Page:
As these accounts are still in their infancy, please visit the sites often for updates and new videos and Tweets!

Subscribe to our channel on YouTube - 

Follow us on Twitter - @ValleyPivots

Thursday, March 17, 2011

Dry Wheel Track Options | by Jerry Gerdes

wheel tracks
Wheel tracks
Part-circle sprinkler
Options are available in sprinkler package designs that can help reduce the depth of center pivot wheel tracks. The wheel track depth is a function of the number of passes made across the field and the soil type. As the number of passes increase, the wheel tracks can get deeper, especially in heavy soils. Deep wheel tracks can lead to a drive unit getting stuck, yield losses due to downtime and costly repairs of the wheel track.

One option is to use part-circle sprinklers. With a 180 degree water pattern, the part-circle sprinkler is used in locations nearest the drive unit and positioned to spray the water away from the wheel track, reducing the moisture level in the soil of the wheel track area. Unbalanced forces from the 180 degree pattern require that a rigid drop material, such as galvanized drop pipes, be used to hold the part-circle sprinkler firmly in position. The number of part-circle sprinklers used around each drive unit is dependent on the sprinkler model (full-circle) water pattern diameter. The water pattern from the full-circle sprinkler should not reach the wheel track.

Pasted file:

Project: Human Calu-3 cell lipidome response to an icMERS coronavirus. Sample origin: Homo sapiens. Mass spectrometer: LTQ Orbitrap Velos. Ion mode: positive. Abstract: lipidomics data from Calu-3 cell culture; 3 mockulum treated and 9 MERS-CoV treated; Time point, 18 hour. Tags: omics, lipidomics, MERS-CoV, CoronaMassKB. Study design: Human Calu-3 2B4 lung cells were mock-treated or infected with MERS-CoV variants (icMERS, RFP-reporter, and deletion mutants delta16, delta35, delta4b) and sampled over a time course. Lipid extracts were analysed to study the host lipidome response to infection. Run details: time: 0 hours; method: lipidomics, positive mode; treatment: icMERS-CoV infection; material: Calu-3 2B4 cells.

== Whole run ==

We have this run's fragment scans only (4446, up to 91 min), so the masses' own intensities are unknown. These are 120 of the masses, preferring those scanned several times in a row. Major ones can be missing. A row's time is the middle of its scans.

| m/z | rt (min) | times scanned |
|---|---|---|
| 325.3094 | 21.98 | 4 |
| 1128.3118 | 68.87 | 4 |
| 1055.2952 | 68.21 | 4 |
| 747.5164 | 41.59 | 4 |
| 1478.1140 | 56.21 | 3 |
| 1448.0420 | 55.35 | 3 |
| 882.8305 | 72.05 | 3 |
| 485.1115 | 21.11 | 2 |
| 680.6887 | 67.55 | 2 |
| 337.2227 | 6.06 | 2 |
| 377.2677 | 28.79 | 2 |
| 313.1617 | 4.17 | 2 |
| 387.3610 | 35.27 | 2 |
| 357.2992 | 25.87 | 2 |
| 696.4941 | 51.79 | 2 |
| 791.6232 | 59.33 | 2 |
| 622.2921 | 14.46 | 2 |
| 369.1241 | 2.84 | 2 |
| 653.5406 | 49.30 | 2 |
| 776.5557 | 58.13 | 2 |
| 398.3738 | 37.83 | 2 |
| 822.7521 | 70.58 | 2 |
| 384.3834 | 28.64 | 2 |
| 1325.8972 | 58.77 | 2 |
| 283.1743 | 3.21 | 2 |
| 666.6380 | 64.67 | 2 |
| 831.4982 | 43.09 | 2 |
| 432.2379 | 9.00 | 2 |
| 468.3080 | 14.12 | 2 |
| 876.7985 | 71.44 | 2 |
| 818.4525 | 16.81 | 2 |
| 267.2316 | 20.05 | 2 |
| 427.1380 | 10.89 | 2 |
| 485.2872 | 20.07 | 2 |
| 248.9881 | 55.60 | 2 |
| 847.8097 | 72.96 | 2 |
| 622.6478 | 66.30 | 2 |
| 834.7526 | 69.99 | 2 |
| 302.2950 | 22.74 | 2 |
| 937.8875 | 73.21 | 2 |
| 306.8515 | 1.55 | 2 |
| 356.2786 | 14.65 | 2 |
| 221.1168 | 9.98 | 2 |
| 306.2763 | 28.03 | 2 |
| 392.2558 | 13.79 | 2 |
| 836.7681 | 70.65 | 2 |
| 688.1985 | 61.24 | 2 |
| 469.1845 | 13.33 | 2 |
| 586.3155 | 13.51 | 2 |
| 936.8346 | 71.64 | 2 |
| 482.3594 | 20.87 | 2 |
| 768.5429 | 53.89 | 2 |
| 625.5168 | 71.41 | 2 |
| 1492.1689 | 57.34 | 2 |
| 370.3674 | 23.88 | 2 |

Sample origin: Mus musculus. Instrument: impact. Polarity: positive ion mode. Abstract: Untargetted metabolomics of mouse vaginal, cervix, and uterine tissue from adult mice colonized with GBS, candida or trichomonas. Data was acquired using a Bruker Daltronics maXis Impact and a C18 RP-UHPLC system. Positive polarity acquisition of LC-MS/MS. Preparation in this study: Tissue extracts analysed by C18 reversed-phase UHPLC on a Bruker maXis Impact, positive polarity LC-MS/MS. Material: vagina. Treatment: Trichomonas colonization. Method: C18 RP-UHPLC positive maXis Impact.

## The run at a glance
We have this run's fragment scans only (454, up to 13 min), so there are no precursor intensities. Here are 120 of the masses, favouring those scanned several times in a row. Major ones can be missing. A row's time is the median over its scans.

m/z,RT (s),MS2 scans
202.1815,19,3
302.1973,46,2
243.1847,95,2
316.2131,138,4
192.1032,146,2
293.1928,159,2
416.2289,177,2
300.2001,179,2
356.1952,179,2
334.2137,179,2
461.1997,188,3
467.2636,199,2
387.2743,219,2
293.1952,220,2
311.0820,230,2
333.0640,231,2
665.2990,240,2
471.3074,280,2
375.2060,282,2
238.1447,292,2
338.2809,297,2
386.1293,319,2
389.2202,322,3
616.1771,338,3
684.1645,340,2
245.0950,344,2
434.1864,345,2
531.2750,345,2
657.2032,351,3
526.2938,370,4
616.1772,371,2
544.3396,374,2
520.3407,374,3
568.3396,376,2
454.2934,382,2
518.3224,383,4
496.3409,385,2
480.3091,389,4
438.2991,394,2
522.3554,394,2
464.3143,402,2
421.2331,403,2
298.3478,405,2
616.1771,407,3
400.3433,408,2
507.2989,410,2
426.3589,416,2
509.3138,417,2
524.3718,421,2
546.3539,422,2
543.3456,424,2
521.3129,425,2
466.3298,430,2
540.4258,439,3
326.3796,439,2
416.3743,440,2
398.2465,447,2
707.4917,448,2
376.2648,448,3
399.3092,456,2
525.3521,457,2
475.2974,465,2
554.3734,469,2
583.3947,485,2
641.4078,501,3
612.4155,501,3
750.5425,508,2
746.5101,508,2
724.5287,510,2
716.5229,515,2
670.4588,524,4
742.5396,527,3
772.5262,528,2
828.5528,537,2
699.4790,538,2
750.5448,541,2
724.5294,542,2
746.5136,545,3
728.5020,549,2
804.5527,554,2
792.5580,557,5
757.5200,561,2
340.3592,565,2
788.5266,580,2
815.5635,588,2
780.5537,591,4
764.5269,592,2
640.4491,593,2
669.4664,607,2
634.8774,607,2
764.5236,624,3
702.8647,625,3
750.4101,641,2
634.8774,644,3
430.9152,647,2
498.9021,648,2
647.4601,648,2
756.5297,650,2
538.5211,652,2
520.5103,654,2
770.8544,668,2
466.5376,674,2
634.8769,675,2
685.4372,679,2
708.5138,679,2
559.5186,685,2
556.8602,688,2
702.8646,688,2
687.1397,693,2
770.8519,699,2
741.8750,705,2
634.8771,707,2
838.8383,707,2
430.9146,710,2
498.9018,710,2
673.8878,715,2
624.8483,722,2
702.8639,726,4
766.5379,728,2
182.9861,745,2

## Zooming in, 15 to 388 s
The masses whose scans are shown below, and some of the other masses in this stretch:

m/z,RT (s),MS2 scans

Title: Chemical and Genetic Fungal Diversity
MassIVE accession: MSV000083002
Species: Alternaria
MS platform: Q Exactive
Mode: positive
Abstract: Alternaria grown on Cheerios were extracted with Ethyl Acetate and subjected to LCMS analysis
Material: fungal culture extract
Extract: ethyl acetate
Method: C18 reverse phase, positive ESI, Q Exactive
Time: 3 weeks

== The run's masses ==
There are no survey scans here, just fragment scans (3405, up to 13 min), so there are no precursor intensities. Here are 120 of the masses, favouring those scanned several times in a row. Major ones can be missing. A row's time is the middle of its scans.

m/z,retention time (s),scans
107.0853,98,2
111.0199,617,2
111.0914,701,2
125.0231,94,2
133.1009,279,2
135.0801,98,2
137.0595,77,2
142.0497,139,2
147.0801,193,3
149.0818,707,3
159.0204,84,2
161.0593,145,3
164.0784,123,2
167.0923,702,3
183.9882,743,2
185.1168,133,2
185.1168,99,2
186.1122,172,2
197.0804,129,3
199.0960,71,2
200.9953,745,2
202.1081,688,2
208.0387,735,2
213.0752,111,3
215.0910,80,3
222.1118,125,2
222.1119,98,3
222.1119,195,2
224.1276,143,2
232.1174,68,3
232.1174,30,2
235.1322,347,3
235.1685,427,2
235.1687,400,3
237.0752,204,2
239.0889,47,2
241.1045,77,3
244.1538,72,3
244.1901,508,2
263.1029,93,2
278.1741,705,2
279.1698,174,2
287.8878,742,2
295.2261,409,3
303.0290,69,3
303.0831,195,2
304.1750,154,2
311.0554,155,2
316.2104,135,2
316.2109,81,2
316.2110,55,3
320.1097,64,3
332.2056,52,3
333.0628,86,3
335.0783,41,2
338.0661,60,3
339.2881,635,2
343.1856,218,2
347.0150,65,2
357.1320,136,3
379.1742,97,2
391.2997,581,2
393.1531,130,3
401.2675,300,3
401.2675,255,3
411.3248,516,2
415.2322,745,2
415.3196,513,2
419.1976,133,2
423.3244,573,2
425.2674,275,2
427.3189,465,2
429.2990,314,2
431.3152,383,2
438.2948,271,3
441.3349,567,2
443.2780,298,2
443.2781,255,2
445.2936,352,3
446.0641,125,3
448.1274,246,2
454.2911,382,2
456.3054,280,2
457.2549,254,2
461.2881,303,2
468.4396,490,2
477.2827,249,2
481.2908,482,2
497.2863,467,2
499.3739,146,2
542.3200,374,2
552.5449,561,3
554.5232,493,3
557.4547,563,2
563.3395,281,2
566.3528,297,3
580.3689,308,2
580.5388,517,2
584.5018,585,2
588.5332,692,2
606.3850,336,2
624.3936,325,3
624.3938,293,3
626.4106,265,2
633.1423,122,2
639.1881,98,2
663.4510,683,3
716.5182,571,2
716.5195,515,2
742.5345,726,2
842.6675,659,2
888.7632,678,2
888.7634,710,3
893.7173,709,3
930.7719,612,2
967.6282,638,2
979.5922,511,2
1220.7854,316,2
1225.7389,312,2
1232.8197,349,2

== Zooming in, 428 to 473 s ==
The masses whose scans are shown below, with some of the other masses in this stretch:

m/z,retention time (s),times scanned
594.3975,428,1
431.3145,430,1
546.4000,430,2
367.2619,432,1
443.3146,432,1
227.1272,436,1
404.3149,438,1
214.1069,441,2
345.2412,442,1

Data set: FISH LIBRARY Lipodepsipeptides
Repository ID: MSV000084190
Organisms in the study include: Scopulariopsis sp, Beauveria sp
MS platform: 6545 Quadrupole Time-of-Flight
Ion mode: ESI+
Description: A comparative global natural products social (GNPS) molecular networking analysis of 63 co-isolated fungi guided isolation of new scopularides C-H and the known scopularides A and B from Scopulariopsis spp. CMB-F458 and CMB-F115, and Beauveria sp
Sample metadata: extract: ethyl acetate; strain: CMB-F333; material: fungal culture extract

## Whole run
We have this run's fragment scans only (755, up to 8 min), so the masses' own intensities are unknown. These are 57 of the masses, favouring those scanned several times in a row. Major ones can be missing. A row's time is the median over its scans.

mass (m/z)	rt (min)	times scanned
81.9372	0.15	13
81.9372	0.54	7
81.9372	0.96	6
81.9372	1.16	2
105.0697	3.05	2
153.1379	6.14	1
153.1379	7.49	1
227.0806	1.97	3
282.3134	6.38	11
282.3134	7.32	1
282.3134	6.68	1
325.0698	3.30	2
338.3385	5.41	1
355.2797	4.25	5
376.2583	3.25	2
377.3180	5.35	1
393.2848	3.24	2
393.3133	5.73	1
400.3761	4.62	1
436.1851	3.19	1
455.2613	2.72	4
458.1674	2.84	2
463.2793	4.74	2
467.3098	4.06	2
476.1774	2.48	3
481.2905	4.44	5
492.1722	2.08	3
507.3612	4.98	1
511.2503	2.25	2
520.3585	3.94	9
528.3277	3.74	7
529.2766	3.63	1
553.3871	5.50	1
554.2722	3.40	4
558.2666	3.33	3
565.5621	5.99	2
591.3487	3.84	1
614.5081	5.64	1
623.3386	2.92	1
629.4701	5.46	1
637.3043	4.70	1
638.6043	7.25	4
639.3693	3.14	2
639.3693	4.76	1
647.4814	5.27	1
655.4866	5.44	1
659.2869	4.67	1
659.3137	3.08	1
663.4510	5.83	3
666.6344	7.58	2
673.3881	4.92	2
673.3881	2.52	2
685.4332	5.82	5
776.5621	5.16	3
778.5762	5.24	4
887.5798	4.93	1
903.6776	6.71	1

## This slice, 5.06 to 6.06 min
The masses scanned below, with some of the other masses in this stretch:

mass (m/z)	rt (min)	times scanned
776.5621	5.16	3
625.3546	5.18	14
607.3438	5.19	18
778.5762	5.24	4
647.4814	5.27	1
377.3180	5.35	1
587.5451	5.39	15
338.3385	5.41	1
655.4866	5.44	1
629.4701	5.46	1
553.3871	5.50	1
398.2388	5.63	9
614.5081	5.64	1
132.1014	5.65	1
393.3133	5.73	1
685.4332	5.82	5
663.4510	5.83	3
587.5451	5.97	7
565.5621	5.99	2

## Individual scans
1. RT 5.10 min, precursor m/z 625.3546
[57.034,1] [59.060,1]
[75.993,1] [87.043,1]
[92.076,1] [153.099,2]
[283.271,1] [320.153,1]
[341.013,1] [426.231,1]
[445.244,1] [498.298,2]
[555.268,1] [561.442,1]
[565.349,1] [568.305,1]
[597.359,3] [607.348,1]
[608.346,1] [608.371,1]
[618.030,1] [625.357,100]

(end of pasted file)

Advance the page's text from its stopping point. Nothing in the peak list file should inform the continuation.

Part-circle sprinkler models are available in both fixed and rotating type sprinklers. It is recommended to use like sprinkler models for both part- and full-circle positions. For example, if a sprinkler package design is rotating sprinklers, the part-circle sprinkler should also be a rotating sprinkler model. Rotating sprinkler models available in part-circle are the Nelson® Rotator and Spinner. Fixed spray models are the Senninger® LDN® (Low Drift Nozzle) and Valley LEN (Low-Energy Nozzle) sprinkler.